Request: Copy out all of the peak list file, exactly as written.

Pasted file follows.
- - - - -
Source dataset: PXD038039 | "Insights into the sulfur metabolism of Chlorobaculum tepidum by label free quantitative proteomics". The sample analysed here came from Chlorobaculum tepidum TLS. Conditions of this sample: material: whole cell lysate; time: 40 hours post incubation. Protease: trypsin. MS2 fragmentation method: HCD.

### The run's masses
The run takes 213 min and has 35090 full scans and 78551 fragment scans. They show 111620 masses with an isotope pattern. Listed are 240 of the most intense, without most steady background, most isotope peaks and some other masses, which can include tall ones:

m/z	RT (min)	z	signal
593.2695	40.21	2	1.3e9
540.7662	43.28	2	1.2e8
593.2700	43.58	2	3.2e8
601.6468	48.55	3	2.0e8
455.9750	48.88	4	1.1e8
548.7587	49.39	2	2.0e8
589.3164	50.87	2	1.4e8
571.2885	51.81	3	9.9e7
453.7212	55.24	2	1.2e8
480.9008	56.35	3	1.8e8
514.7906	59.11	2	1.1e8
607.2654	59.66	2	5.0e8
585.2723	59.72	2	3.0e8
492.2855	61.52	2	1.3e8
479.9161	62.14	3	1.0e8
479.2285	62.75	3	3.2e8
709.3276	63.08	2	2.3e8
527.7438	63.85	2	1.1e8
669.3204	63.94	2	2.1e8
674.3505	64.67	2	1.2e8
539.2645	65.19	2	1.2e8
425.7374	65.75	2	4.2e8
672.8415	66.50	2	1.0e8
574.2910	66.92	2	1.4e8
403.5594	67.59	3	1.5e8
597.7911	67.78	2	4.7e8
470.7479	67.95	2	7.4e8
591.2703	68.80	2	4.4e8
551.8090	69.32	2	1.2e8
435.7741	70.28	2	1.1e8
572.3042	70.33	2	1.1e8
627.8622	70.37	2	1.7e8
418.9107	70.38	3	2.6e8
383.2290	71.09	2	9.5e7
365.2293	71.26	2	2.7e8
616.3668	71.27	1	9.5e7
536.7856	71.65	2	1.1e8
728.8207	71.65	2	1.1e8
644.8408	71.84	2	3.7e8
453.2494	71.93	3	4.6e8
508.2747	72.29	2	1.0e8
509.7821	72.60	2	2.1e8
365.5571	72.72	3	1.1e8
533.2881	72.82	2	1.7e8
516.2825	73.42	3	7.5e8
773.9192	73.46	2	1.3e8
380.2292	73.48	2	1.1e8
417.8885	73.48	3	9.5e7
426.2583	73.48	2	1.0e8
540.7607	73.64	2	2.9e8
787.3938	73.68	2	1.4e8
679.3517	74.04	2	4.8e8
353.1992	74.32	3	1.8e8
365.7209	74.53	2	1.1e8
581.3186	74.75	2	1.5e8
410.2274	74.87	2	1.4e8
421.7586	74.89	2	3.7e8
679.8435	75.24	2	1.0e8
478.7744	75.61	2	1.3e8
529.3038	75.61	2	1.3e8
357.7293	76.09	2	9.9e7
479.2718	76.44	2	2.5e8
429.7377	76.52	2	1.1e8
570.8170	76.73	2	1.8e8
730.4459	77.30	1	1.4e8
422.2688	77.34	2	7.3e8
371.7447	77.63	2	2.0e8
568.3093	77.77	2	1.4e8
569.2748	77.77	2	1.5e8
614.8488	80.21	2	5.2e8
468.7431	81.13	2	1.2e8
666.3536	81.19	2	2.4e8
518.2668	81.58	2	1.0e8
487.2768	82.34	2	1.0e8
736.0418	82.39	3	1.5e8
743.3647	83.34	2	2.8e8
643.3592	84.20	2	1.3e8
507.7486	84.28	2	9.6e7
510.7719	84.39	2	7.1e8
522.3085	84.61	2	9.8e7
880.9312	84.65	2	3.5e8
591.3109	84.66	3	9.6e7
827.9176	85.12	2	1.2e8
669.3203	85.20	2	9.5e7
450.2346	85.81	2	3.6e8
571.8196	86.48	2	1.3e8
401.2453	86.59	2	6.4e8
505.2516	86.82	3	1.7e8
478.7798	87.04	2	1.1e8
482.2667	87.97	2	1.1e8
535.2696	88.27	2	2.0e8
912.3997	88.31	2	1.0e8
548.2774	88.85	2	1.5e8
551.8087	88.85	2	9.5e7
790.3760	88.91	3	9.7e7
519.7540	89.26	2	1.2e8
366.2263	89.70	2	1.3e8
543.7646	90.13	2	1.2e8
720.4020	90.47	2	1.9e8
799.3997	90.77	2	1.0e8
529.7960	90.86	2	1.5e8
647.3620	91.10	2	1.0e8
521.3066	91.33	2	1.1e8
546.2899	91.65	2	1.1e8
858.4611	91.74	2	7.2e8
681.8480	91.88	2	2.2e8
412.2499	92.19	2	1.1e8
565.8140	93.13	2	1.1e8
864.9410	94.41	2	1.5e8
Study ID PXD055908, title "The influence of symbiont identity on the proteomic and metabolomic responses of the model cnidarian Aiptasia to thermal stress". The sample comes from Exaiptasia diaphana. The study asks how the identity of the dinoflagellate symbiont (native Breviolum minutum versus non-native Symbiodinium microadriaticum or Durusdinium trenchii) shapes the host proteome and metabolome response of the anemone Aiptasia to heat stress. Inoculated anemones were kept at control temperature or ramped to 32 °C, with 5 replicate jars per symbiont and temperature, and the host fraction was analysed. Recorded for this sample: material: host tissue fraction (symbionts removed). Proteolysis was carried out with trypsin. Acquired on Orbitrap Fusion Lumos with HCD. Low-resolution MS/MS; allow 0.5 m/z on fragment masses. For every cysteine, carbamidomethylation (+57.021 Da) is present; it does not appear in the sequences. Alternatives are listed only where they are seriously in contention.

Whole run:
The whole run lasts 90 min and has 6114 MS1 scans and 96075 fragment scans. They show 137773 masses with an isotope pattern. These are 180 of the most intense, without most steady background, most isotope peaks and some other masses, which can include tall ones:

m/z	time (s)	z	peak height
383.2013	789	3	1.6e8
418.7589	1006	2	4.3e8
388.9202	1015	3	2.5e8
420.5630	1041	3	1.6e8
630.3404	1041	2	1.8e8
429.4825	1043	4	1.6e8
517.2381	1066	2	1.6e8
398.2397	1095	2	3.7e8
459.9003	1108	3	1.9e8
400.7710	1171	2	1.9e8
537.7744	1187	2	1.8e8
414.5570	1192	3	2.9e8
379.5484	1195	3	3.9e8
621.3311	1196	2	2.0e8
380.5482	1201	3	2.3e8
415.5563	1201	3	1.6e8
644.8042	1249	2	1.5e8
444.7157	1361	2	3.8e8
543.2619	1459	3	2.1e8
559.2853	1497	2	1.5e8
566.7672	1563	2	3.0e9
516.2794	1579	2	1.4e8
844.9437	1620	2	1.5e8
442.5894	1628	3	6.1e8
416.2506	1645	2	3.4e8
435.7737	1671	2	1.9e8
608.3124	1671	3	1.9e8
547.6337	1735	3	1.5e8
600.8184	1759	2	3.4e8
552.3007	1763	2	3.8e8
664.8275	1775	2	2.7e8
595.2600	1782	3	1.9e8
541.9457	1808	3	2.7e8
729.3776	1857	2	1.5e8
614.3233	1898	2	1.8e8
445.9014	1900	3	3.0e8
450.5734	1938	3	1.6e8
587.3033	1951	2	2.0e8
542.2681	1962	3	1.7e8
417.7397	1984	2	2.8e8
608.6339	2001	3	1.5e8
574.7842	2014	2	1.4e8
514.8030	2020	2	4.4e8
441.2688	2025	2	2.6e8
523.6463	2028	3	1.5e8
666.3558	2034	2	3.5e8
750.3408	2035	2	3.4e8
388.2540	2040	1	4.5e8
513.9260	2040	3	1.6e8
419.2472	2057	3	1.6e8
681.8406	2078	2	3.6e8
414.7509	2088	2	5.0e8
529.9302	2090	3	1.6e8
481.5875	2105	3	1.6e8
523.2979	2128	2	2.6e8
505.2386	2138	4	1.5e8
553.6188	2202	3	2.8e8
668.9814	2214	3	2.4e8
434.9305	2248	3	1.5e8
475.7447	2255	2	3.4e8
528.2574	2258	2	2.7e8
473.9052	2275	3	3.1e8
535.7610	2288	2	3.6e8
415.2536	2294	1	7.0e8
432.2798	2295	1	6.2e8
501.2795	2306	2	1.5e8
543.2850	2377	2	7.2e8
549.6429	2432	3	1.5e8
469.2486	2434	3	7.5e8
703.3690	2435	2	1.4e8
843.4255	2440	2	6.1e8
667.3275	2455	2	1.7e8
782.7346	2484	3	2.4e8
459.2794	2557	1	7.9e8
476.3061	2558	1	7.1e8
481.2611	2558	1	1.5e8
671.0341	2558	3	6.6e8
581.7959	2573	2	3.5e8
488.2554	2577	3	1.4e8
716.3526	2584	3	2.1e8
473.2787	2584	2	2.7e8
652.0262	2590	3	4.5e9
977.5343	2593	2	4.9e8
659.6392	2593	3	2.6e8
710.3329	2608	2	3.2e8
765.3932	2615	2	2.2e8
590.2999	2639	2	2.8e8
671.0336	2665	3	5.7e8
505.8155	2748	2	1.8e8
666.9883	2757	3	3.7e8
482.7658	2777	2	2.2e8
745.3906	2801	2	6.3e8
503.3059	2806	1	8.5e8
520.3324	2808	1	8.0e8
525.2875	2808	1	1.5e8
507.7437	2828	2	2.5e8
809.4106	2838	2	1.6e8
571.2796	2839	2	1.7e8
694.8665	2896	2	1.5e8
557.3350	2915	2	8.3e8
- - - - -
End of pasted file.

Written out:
Source dataset: PXD038039 | "Insights into the sulfur metabolism of Chlorobaculum tepidum by label free quantitative proteomics". The sample analysed here came from Chlorobaculum tepidum TLS. Conditions of this sample: material: whole cell lysate; time: 40 hours post incubation. Protease: trypsin. MS2 fragmentation method: HCD.

### The run's masses
The run takes 213 min and has 35090 full scans and 78551 fragment scans. They show 111620 masses with an isotope pattern. Listed are 240 of the most intense, without most steady background, most isotope peaks and some other masses, which can include tall ones:

m/z	RT (min)	z	signal
593.2695	40.21	2	1.3e9
540.7662	43.28	2	1.2e8
593.2700	43.58	2	3.2e8
601.6468	48.55	3	2.0e8
455.9750	48.88	4	1.1e8
548.7587	49.39	2	2.0e8
589.3164	50.87	2	1.4e8
571.2885	51.81	3	9.9e7
453.7212	55.24	2	1.2e8
480.9008	56.35	3	1.8e8
514.7906	59.11	2	1.1e8
607.2654	59.66	2	5.0e8
585.2723	59.72	2	3.0e8
492.2855	61.52	2	1.3e8
479.9161	62.14	3	1.0e8
479.2285	62.75	3	3.2e8
709.3276	63.08	2	2.3e8
527.7438	63.85	2	1.1e8
669.3204	63.94	2	2.1e8
674.3505	64.67	2	1.2e8
539.2645	65.19	2	1.2e8
425.7374	65.75	2	4.2e8
672.8415	66.50	2	1.0e8
574.2910	66.92	2	1.4e8
403.5594	67.59	3	1.5e8
597.7911	67.78	2	4.7e8
470.7479	67.95	2	7.4e8
591.2703	68.80	2	4.4e8
551.8090	69.32	2	1.2e8
435.7741	70.28	2	1.1e8
572.3042	70.33	2	1.1e8
627.8622	70.37	2	1.7e8
418.9107	70.38	3	2.6e8
383.2290	71.09	2	9.5e7
365.2293	71.26	2	2.7e8
616.3668	71.27	1	9.5e7
536.7856	71.65	2	1.1e8
728.8207	71.65	2	1.1e8
644.8408	71.84	2	3.7e8
453.2494	71.93	3	4.6e8
508.2747	72.29	2	1.0e8
509.7821	72.60	2	2.1e8
365.5571	72.72	3	1.1e8
533.2881	72.82	2	1.7e8
516.2825	73.42	3	7.5e8
773.9192	73.46	2	1.3e8
380.2292	73.48	2	1.1e8
417.8885	73.48	3	9.5e7
426.2583	73.48	2	1.0e8
540.7607	73.64	2	2.9e8
787.3938	73.68	2	1.4e8
679.3517	74.04	2	4.8e8
353.1992	74.32	3	1.8e8
365.7209	74.53	2	1.1e8
581.3186	74.75	2	1.5e8
410.2274	74.87	2	1.4e8
421.7586	74.89	2	3.7e8
679.8435	75.24	2	1.0e8
478.7744	75.61	2	1.3e8
529.3038	75.61	2	1.3e8
357.7293	76.09	2	9.9e7
479.2718	76.44	2	2.5e8
429.7377	76.52	2	1.1e8
570.8170	76.73	2	1.8e8
730.4459	77.30	1	1.4e8
422.2688	77.34	2	7.3e8
371.7447	77.63	2	2.0e8
568.3093	77.77	2	1.4e8
569.2748	77.77	2	1.5e8
614.8488	80.21	2	5.2e8
468.7431	81.13	2	1.2e8
666.3536	81.19	2	2.4e8
518.2668	81.58	2	1.0e8
487.2768	82.34	2	1.0e8
736.0418	82.39	3	1.5e8
743.3647	83.34	2	2.8e8
643.3592	84.20	2	1.3e8
507.7486	84.28	2	9.6e7
510.7719	84.39	2	7.1e8
522.3085	84.61	2	9.8e7
880.9312	84.65	2	3.5e8
591.3109	84.66	3	9.6e7
827.9176	85.12	2	1.2e8
669.3203	85.20	2	9.5e7
450.2346	85.81	2	3.6e8
571.8196	86.48	2	1.3e8
401.2453	86.59	2	6.4e8
505.2516	86.82	3	1.7e8
478.7798	87.04	2	1.1e8
482.2667	87.97	2	1.1e8
535.2696	88.27	2	2.0e8
912.3997	88.31	2	1.0e8
548.2774	88.85	2	1.5e8
551.8087	88.85	2	9.5e7
790.3760	88.91	3	9.7e7
519.7540	89.26	2	1.2e8
366.2263	89.70	2	1.3e8
543.7646	90.13	2	1.2e8
720.4020	90.47	2	1.9e8
799.3997	90.77	2	1.0e8
529.7960	90.86	2	1.5e8
647.3620	91.10	2	1.0e8
521.3066	91.33	2	1.1e8
546.2899	91.65	2	1.1e8
858.4611	91.74	2	7.2e8
681.8480	91.88	2	2.2e8
412.2499	92.19	2	1.1e8
565.8140	93.13	2	1.1e8
864.9410	94.41	2	1.5e8
Study ID PXD055908, title "The influence of symbiont identity on the proteomic and metabolomic responses of the model cnidarian Aiptasia to thermal stress". The sample comes from Exaiptasia diaphana. The study asks how the identity of the dinoflagellate symbiont (native Breviolum minutum versus non-native Symbiodinium microadriaticum or Durusdinium trenchii) shapes the host proteome and metabolome response of the anemone Aiptasia to heat stress. Inoculated anemones were kept at control temperature or ramped to 32 °C, with 5 replicate jars per symbiont and temperature, and the host fraction was analysed. Recorded for this sample: material: host tissue fraction (symbionts removed). Proteolysis was carried out with trypsin. Acquired on Orbitrap Fusion Lumos with HCD. Low-resolution MS/MS; allow 0.5 m/z on fragment masses. For every cysteine, carbamidomethylation (+57.021 Da) is present; it does not appear in the sequences. Alternatives are listed only where they are seriously in contention.

Whole run:
The whole run lasts 90 min and has 6114 MS1 scans and 96075 fragment scans. They show 137773 masses with an isotope pattern. These are 180 of the most intense, without most steady background, most isotope peaks and some other masses, which can include tall ones:

m/z	time (s)	z	peak height
383.2013	789	3	1.6e8
418.7589	1006	2	4.3e8
388.9202	1015	3	2.5e8
420.5630	1041	3	1.6e8
630.3404	1041	2	1.8e8
429.4825	1043	4	1.6e8
517.2381	1066	2	1.6e8
398.2397	1095	2	3.7e8
459.9003	1108	3	1.9e8
400.7710	1171	2	1.9e8
537.7744	1187	2	1.8e8
414.5570	1192	3	2.9e8
379.5484	1195	3	3.9e8
621.3311	1196	2	2.0e8
380.5482	1201	3	2.3e8
415.5563	1201	3	1.6e8
644.8042	1249	2	1.5e8
444.7157	1361	2	3.8e8
543.2619	1459	3	2.1e8
559.2853	1497	2	1.5e8
566.7672	1563	2	3.0e9
516.2794	1579	2	1.4e8
844.9437	1620	2	1.5e8
442.5894	1628	3	6.1e8
416.2506	1645	2	3.4e8
435.7737	1671	2	1.9e8
608.3124	1671	3	1.9e8
547.6337	1735	3	1.5e8
600.8184	1759	2	3.4e8
552.3007	1763	2	3.8e8
664.8275	1775	2	2.7e8
595.2600	1782	3	1.9e8
541.9457	1808	3	2.7e8
729.3776	1857	2	1.5e8
614.3233	1898	2	1.8e8
445.9014	1900	3	3.0e8
450.5734	1938	3	1.6e8
587.3033	1951	2	2.0e8
542.2681	1962	3	1.7e8
417.7397	1984	2	2.8e8
608.6339	2001	3	1.5e8
574.7842	2014	2	1.4e8
514.8030	2020	2	4.4e8
441.2688	2025	2	2.6e8
523.6463	2028	3	1.5e8
666.3558	2034	2	3.5e8
750.3408	2035	2	3.4e8
388.2540	2040	1	4.5e8
513.9260	2040	3	1.6e8
419.2472	2057	3	1.6e8
681.8406	2078	2	3.6e8
414.7509	2088	2	5.0e8
529.9302	2090	3	1.6e8
481.5875	2105	3	1.6e8
523.2979	2128	2	2.6e8
505.2386	2138	4	1.5e8
553.6188	2202	3	2.8e8
668.9814	2214	3	2.4e8
434.9305	2248	3	1.5e8
475.7447	2255	2	3.4e8
528.2574	2258	2	2.7e8
473.9052	2275	3	3.1e8
535.7610	2288	2	3.6e8
415.2536	2294	1	7.0e8
432.2798	2295	1	6.2e8
501.2795	2306	2	1.5e8
543.2850	2377	2	7.2e8
549.6429	2432	3	1.5e8
469.2486	2434	3	7.5e8
703.3690	2435	2	1.4e8
843.4255	2440	2	6.1e8
667.3275	2455	2	1.7e8
782.7346	2484	3	2.4e8
459.2794	2557	1	7.9e8
476.3061	2558	1	7.1e8
481.2611	2558	1	1.5e8
671.0341	2558	3	6.6e8
581.7959	2573	2	3.5e8
488.2554	2577	3	1.4e8
716.3526	2584	3	2.1e8
473.2787	2584	2	2.7e8
652.0262	2590	3	4.5e9
977.5343	2593	2	4.9e8
659.6392	2593	3	2.6e8
710.3329	2608	2	3.2e8
765.3932	2615	2	2.2e8
590.2999	2639	2	2.8e8
671.0336	2665	3	5.7e8
505.8155	2748	2	1.8e8
666.9883	2757	3	3.7e8
482.7658	2777	2	2.2e8
745.3906	2801	2	6.3e8
503.3059	2806	1	8.5e8
520.3324	2808	1	8.0e8
525.2875	2808	1	1.5e8
507.7437	2828	2	2.5e8
809.4106	2838	2	1.6e8
571.2796	2839	2	1.7e8
694.8665	2896	2	1.5e8
557.3350	2915	2	8.3e8